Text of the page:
Costs of Assisted Living in New Hampshire
Although the goal is for seniors to maintain their independence and live their lives in their homes or the homes of loved ones, sometimes that is not possible. Senior citizens, particularly those with dementia or a tendency to fall, are often unable to remain safely in their homes. Those with dementia have been known to lean on stoves, drive away and get lost, or become so confused that they can be abusive, both physically and emotionally. It is also very hard on the caregiver to provide 24-hour care to someone and can be emotionally and physically taxing for both the caregiver and the individual who needs care.
Assisted Living in New Hampshire provides 24-hour care, housekeeping, meals, housing, medical care, and a safe environment for the resident. In America, the average cost for a monthly stay in an Assisted Living Facility is $3,628. In New Hampshire, the state median for a month of care in an Assisted Living Facility costs $4,800 which is almost $1,200 more than the average cost of Assisted Living nationwide.
The cost of care in New Hampshire Assisted Living facilities also varies across the state, with the average price in the state that’s $4,800 per month, while the costs are over $5,800 monthly in the Manchaster, NH Area. As the population ages and the severity of disabilities increase within the senior population, more people need care. To address the different needs of residents, many facilities in New Hampshire have started use tier-based systems where the senior or potential new resident pays based on the levels of care required for them to live safely in an Assisted Living Facility community.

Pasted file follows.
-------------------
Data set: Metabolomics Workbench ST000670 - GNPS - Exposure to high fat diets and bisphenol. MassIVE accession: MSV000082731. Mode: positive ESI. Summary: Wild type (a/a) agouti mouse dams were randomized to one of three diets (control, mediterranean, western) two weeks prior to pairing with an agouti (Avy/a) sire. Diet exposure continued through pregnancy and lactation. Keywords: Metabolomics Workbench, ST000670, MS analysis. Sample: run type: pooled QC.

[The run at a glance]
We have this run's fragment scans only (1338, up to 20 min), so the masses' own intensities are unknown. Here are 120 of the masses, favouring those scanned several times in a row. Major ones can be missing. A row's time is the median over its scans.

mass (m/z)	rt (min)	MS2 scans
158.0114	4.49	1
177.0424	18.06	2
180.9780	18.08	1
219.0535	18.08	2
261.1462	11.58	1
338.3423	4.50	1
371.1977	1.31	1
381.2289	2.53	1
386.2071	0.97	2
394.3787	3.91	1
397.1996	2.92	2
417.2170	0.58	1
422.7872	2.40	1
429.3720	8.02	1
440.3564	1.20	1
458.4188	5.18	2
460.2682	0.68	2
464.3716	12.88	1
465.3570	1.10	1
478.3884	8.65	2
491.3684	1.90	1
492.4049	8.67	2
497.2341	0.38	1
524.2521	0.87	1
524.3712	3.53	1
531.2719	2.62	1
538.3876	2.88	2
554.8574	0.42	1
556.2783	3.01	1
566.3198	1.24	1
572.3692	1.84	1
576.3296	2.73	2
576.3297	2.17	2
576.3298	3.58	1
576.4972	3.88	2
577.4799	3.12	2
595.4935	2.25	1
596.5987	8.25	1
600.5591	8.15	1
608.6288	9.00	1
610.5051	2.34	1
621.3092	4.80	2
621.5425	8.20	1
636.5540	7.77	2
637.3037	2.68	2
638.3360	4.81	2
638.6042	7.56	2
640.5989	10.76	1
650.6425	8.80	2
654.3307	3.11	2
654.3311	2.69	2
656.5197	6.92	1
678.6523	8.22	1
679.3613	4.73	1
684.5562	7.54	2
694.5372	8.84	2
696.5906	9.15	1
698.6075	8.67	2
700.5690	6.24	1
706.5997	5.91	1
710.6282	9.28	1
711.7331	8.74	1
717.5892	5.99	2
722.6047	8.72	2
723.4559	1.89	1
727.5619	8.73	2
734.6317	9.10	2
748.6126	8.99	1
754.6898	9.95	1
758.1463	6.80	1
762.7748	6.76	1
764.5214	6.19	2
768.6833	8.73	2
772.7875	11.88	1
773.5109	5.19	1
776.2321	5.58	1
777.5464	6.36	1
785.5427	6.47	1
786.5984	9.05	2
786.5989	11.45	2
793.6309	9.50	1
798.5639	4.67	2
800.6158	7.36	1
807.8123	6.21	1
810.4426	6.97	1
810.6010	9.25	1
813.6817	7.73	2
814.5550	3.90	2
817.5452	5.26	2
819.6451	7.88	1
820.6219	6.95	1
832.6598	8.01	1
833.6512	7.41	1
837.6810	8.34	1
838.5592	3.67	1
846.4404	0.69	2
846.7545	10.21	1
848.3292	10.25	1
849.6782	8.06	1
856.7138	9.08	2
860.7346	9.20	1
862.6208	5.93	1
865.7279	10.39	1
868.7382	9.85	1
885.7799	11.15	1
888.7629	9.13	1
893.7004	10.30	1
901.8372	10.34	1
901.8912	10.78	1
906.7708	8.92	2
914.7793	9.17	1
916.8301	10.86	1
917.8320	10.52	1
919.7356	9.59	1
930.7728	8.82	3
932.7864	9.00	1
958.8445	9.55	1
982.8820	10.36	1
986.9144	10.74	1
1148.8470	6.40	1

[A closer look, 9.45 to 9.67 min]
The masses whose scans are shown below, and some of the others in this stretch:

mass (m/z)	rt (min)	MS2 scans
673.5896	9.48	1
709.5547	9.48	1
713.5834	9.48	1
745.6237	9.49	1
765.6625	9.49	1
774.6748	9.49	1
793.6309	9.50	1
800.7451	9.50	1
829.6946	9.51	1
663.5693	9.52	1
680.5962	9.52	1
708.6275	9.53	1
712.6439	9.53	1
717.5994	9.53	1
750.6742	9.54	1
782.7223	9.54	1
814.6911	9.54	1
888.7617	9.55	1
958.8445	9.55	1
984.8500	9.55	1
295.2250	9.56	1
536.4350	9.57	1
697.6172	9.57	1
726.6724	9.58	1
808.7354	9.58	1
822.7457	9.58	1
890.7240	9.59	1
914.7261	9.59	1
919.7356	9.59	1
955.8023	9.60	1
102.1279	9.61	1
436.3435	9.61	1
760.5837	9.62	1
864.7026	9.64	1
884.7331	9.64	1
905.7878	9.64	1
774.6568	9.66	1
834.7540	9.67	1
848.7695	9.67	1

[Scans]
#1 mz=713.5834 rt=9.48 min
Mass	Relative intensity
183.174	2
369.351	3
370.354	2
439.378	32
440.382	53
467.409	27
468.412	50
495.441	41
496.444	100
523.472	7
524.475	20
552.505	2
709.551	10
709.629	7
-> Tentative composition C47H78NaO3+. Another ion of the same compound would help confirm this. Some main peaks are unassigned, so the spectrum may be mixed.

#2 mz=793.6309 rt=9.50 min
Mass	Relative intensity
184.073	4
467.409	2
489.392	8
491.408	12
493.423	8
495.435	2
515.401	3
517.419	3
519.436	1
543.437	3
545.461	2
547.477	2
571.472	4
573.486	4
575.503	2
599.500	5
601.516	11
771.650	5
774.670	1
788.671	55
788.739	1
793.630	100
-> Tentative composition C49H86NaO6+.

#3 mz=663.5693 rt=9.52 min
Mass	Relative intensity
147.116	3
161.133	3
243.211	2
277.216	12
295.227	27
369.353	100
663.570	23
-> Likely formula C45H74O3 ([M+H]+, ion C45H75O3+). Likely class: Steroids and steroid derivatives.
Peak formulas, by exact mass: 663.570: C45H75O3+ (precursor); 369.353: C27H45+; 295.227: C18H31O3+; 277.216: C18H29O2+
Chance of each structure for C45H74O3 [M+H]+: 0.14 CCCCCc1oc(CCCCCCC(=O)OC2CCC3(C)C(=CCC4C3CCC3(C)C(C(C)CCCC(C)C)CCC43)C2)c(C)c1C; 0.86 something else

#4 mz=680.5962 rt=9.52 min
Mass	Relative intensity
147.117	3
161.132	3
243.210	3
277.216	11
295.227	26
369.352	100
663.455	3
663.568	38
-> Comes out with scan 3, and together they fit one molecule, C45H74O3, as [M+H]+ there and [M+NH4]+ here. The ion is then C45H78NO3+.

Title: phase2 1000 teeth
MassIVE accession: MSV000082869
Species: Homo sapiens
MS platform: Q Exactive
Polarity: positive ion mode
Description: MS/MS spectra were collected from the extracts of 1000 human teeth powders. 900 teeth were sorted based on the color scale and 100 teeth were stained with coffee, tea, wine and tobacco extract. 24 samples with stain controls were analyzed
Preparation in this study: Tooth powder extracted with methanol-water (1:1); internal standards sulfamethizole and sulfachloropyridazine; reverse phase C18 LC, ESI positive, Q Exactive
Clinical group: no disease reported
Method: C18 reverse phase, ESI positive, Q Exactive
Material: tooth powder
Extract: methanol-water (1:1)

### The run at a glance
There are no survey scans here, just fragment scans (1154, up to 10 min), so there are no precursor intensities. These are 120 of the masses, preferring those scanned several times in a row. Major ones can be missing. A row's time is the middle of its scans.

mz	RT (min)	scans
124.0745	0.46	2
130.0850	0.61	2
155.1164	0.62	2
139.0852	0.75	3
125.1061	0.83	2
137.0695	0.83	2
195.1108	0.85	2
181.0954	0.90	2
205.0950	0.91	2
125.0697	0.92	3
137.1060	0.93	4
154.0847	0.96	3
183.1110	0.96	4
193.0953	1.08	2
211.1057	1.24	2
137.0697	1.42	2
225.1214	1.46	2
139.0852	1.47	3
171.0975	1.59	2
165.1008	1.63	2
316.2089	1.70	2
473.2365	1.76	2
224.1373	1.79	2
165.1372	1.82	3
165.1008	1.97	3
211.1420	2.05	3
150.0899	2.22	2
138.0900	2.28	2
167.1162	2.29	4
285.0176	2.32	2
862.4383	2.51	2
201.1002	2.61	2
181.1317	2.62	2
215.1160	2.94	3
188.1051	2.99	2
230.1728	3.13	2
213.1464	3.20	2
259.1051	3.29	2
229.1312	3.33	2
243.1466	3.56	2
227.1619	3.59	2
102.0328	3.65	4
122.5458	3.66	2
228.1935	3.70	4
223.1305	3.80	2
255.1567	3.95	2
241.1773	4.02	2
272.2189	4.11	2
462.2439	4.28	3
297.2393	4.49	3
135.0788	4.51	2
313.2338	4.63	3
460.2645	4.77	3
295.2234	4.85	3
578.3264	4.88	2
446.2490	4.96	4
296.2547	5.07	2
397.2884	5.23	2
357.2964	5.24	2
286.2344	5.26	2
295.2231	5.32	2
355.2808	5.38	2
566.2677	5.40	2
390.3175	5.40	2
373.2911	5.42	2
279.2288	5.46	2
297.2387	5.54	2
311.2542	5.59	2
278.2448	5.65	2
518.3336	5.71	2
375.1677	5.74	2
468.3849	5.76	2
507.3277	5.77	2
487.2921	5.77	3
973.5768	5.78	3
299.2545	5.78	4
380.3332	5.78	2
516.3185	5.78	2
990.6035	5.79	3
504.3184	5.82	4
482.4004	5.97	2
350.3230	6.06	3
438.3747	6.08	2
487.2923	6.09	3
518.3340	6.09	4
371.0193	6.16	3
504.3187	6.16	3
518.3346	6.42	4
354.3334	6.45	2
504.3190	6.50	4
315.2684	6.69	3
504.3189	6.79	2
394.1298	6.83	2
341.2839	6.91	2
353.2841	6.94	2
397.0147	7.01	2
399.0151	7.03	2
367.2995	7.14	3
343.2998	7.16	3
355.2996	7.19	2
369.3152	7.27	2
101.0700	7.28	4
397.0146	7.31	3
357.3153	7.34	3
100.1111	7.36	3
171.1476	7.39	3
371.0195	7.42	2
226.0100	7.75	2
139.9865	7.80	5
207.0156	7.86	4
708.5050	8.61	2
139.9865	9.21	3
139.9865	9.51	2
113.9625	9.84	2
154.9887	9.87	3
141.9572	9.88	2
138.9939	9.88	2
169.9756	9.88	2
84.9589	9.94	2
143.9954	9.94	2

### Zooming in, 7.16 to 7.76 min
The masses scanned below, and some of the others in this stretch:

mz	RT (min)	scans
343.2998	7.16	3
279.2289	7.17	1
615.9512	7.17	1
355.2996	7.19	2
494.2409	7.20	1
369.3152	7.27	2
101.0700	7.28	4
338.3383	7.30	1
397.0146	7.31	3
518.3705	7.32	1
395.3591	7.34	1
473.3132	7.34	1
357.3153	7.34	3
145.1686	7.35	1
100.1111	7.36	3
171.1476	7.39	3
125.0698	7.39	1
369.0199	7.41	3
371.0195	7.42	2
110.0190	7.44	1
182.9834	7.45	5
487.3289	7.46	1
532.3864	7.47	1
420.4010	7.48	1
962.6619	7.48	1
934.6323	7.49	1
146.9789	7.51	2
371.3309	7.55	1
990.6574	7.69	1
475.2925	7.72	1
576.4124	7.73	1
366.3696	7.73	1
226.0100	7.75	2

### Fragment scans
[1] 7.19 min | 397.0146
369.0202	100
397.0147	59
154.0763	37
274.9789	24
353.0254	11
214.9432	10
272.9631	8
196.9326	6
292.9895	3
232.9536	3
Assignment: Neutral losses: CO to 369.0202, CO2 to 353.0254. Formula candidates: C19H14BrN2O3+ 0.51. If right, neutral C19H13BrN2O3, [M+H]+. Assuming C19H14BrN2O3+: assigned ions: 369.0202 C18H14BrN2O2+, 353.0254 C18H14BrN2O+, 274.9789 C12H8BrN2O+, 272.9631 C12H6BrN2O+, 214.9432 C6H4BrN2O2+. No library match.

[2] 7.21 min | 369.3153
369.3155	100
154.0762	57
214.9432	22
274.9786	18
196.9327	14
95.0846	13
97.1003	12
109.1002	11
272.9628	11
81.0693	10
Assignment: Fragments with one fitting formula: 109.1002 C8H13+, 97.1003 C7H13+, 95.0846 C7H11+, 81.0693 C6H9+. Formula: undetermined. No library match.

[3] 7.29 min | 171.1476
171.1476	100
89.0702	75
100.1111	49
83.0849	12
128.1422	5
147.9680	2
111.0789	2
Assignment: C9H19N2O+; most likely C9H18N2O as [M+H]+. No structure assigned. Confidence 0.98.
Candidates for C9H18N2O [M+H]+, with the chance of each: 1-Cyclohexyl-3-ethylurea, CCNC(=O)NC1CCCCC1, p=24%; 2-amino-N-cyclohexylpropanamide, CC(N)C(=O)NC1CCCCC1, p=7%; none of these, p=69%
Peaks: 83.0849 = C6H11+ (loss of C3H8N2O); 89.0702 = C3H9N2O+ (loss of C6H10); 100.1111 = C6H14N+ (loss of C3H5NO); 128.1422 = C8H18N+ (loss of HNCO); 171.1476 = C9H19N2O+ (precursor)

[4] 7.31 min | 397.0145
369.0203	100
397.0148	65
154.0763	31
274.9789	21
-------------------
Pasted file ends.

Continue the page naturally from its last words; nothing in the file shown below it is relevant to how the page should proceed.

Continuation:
Adult Day Health Care, as well as Home Health Aides are additional options to enable caring for seniors, and these options are often preferred as they allow seniors and other cared-for individuals to remain in their home. However, these costs are expensive as well and there are non-monetary costs on the caregiver that can’t be ignored. A Home Health Aide in New Hampshire costs, on average, $4,767 a month – over $57,000 per year. Adult Day Care in New Hampshire costs on average $1,517, or $18,200 annually.